- With quality meat from the UK pairing with Continental know-how, it's time to support British charcuterie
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“In Britain, we’ve always cured,” says Henrietta Green, founder of the British Charcuterie Awards. “Historically, we survived the winter famine by preserving or salting the summer’s feast. Think ham, bacon, Bath Chaps, Lincolnshire Chine, black pudding, salt beef, spiced beef, potted meats and so on; they are our traditional charcuterie.” So, if the UK has its own curing heritage, why for so long has the majority of charcuterie products on its shelves been sourced from Europe? Whatever the reason, the good news is that British charcuterie makers are melding their country’s heritage with Continental influences to produce a winning range of products the nation can be proud of – and use to indulge their desire for local. “There is a growing interest in buying British – and locally sourced if possible is even better – and stocking British charcuterie satisfies this need,” says Henrietta. As sometimes the smaller makers can be hard to track down, Henrietta has produced an online directory to help charcuterie lovers and stockists find what they’re looking for.
“I am a lover of all charcuterie first and foremost, but I do strongly believe in eating locally produced products,” says Sean Cannon, co-founder of charcuterie icons Cannon & Canon. “For me, much of the added value in buying British is in the knowledge that your food isn’t being mass-produced and flown around the world before it gets to your plate.” This philosophy extends beyond the UK; “I believe in growing, raising and eating what is natural to your environment and so if I was in Italy I would eat Italian salumi,” he continues. “I want to eat what is made here and contribute in my small way to a simpler and more efficient food landscape.”
How do the products that come out of Britain’s smaller-scale charcuterie industry measure up to that from the more established Continental makers? “In the UK we have exceptional meat but no infrastructure really for charcuterie so you get very good small batches,” explains Sean. “On the Continent the batches are much larger, sometimes to the detriment of flavour and texture.” Continental classics such as prosciutto are undoubtedly popular in the UK and have been for some time, and ‘new wave’ British makers are now adopting Continental techniques to produce the likes of salamis and air-dried hams using quality UK sourced meat. Henrietta likens the growth of the British charcuterie scene to the evolution of our artisan cheese industry. “Way back over 25 years ago, British cheese was almost exclusively about our hard-pressed territorials,” she explains, “then artisanal cheesemakers sprung up and produced Continental-style products – rind-washed or ripened, oozy creamy cheeses. At first some were a little under-par but now they flourish and match any of their Continental cousins.” Consumer understanding is growing, and independents are well-placed to both boost and cash in on this through tastings, meet the maker events and educational signage.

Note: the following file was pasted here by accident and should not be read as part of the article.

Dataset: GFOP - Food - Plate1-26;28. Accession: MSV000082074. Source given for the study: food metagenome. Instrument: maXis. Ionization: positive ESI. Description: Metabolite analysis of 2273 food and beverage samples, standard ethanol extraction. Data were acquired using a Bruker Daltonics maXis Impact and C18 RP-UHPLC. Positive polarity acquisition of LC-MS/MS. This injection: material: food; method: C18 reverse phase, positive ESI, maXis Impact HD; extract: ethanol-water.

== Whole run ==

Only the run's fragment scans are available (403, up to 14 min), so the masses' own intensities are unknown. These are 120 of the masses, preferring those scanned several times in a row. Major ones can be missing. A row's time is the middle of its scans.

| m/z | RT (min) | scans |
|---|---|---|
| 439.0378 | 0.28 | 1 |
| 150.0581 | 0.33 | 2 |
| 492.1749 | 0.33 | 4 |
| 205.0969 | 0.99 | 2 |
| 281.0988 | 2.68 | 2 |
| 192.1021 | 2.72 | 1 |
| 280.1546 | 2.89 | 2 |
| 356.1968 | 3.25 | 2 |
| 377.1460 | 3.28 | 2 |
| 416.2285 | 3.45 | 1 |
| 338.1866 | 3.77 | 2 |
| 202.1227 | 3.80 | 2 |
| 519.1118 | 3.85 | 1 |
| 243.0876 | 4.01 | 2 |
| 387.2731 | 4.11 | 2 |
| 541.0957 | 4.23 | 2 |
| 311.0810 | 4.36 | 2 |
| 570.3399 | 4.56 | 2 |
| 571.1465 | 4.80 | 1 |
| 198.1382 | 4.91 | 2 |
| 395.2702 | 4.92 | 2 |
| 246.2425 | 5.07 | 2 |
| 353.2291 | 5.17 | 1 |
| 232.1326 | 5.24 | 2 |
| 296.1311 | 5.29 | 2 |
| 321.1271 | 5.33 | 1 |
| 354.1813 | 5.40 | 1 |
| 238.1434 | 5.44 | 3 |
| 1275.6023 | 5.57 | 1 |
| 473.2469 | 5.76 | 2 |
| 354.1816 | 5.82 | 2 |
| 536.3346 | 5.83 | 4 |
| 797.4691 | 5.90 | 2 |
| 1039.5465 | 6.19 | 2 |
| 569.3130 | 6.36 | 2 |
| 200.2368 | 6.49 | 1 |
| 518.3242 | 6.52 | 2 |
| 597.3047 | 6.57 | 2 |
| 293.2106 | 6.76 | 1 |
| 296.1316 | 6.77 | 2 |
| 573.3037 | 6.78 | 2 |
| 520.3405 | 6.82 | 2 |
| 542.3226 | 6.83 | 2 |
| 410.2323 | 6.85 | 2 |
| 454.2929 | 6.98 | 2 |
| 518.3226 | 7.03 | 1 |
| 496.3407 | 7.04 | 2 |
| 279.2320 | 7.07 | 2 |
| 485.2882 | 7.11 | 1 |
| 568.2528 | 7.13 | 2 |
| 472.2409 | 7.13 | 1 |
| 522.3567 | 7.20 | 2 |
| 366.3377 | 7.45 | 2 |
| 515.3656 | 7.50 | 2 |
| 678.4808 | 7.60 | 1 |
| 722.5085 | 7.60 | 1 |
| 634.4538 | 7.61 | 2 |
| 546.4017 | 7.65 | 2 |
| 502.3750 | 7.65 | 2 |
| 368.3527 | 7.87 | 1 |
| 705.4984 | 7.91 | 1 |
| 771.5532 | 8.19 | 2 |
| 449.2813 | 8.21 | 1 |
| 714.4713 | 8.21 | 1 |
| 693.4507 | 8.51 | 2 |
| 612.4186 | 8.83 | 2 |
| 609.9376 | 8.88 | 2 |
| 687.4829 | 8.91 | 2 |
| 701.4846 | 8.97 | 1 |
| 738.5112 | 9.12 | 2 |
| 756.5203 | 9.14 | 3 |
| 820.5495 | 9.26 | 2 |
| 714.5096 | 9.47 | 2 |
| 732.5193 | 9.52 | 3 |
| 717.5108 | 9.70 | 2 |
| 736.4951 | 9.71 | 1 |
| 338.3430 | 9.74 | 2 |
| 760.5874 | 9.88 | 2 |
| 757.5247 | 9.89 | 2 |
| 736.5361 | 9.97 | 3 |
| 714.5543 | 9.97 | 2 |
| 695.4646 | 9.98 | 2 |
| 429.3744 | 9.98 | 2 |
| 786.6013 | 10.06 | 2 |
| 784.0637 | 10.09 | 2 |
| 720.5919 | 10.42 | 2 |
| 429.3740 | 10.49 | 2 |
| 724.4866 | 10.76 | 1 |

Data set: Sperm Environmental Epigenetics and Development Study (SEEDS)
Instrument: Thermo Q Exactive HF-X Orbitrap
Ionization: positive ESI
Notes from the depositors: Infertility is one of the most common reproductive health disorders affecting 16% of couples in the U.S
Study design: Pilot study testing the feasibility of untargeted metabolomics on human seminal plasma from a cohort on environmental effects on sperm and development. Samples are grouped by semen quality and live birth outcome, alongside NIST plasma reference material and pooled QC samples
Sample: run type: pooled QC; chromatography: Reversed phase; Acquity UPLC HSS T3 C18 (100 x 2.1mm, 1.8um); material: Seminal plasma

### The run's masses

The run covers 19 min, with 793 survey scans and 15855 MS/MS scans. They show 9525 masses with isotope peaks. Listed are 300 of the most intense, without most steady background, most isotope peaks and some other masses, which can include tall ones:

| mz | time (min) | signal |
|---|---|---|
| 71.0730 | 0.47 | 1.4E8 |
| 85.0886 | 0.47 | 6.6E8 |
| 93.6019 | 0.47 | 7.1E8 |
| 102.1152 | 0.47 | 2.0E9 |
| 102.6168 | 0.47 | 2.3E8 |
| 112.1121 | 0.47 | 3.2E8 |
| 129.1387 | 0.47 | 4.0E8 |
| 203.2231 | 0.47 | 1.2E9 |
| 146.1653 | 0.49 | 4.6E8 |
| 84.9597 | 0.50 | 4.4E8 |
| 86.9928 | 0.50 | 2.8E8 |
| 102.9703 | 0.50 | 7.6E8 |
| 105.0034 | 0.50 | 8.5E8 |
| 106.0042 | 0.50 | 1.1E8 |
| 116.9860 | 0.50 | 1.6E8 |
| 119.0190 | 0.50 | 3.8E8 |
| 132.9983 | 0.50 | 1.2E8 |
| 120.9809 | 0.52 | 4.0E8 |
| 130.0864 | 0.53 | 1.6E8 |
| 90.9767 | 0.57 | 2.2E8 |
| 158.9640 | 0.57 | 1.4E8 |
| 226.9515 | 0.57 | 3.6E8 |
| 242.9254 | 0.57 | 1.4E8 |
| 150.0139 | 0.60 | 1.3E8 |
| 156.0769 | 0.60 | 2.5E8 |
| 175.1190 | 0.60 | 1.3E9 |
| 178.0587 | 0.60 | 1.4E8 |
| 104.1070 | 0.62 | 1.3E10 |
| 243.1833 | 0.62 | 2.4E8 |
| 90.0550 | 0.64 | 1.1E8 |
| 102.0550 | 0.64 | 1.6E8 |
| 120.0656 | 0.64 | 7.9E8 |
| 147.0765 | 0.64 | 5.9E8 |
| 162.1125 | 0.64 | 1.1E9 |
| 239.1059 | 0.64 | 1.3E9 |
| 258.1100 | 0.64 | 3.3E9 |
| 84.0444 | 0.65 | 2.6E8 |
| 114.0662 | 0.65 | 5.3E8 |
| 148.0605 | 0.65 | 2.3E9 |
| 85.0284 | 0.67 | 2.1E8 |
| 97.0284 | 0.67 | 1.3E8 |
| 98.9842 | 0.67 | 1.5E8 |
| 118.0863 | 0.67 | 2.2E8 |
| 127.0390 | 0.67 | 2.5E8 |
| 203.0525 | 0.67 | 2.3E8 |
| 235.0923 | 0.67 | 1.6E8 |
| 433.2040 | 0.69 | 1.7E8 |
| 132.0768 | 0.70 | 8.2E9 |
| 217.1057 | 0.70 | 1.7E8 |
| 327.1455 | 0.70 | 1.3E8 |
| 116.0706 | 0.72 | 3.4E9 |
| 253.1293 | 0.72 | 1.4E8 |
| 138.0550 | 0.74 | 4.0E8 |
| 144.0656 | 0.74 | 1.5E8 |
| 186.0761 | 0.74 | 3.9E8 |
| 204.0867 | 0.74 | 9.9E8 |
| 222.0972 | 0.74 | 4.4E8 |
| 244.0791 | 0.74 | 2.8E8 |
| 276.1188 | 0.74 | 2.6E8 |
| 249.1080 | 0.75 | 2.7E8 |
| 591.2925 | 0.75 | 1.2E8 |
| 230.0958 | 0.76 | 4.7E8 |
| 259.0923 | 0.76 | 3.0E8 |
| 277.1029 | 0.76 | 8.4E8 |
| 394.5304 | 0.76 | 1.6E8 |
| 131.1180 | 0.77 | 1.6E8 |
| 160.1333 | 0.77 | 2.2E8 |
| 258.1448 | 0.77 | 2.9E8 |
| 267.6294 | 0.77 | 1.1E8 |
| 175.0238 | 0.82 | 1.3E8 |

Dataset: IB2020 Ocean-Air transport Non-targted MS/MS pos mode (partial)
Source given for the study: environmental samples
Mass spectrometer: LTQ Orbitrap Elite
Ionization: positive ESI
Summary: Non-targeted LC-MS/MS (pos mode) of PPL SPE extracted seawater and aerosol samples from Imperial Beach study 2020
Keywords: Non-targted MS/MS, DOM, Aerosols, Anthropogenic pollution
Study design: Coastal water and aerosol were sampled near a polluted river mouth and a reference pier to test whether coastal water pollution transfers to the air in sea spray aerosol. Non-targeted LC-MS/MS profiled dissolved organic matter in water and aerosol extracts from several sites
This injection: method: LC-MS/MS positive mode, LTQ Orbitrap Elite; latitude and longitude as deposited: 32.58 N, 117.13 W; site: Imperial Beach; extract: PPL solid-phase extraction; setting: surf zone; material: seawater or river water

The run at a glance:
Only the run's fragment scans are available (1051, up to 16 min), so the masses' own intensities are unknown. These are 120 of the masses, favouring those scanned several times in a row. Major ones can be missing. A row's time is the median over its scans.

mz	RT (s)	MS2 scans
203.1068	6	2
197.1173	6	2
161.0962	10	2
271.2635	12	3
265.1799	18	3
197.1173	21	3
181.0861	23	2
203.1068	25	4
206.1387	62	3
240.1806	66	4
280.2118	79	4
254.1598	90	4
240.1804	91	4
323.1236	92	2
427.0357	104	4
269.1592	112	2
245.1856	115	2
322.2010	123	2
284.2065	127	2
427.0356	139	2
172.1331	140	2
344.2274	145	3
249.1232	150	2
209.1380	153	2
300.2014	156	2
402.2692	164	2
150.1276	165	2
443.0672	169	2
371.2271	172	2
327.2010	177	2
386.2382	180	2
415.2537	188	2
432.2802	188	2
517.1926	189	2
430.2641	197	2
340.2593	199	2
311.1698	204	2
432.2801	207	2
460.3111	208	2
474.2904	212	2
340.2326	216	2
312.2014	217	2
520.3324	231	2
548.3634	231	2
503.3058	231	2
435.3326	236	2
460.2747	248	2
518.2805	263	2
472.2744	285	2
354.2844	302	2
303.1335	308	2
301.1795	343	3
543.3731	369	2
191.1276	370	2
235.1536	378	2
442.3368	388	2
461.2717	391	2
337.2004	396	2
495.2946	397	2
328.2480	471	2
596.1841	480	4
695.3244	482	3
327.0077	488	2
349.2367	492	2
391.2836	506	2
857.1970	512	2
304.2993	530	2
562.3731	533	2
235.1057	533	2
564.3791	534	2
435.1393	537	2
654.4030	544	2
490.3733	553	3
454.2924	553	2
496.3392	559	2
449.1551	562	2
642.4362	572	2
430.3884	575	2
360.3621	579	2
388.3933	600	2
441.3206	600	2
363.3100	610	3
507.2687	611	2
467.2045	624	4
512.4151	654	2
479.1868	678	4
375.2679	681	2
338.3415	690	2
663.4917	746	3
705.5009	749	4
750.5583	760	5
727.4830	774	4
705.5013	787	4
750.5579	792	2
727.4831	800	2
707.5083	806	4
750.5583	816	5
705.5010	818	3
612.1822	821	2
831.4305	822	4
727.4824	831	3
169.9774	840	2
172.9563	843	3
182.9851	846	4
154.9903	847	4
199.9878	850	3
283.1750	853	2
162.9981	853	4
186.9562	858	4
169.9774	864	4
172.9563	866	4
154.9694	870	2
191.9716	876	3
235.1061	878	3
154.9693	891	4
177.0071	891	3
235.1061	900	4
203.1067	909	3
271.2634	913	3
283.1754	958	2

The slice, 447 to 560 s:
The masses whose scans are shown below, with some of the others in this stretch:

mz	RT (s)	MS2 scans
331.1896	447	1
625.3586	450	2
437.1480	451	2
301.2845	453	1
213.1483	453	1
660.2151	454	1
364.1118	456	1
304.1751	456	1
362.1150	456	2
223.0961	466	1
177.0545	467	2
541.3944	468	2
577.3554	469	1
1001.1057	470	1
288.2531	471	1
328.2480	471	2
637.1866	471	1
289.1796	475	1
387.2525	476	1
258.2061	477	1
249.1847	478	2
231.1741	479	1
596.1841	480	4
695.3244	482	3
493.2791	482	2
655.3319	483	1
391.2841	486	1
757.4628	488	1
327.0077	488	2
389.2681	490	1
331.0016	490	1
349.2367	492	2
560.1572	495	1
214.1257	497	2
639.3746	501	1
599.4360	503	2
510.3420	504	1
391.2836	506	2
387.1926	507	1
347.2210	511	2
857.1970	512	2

“The British charcuterie industry is young and needs our support if it is to grow and flourish,” she continues. “What is interesting is that for the most part, it is made up of small craft makers – artisanal and working on small scale, raising their own livestock or sourcing locally from known farmers, often using traditional or rare breeds, creating their own blends of spices and flavourings.” In other words, just the sort of thing independent fine food retailers – and their customers – revel in. When it comes to selling British charcuterie, Sean thinks consumers need help. “It can be confusing and a bit scary to buy charcuterie – especially freshly sliced. I think having clear signage that firstly details why the product is so premium and secondly suggesting that 60g, for example, is about the right amount for a meal for two if sliced thinly can help alleviate people’s fears of over spending or over buying.” Education is key, for staff members too. “Indie retailers have to get confident in the
terminology and that confidence will translate to their customers,” he says. “Information, advice and tasting are the three watch words!”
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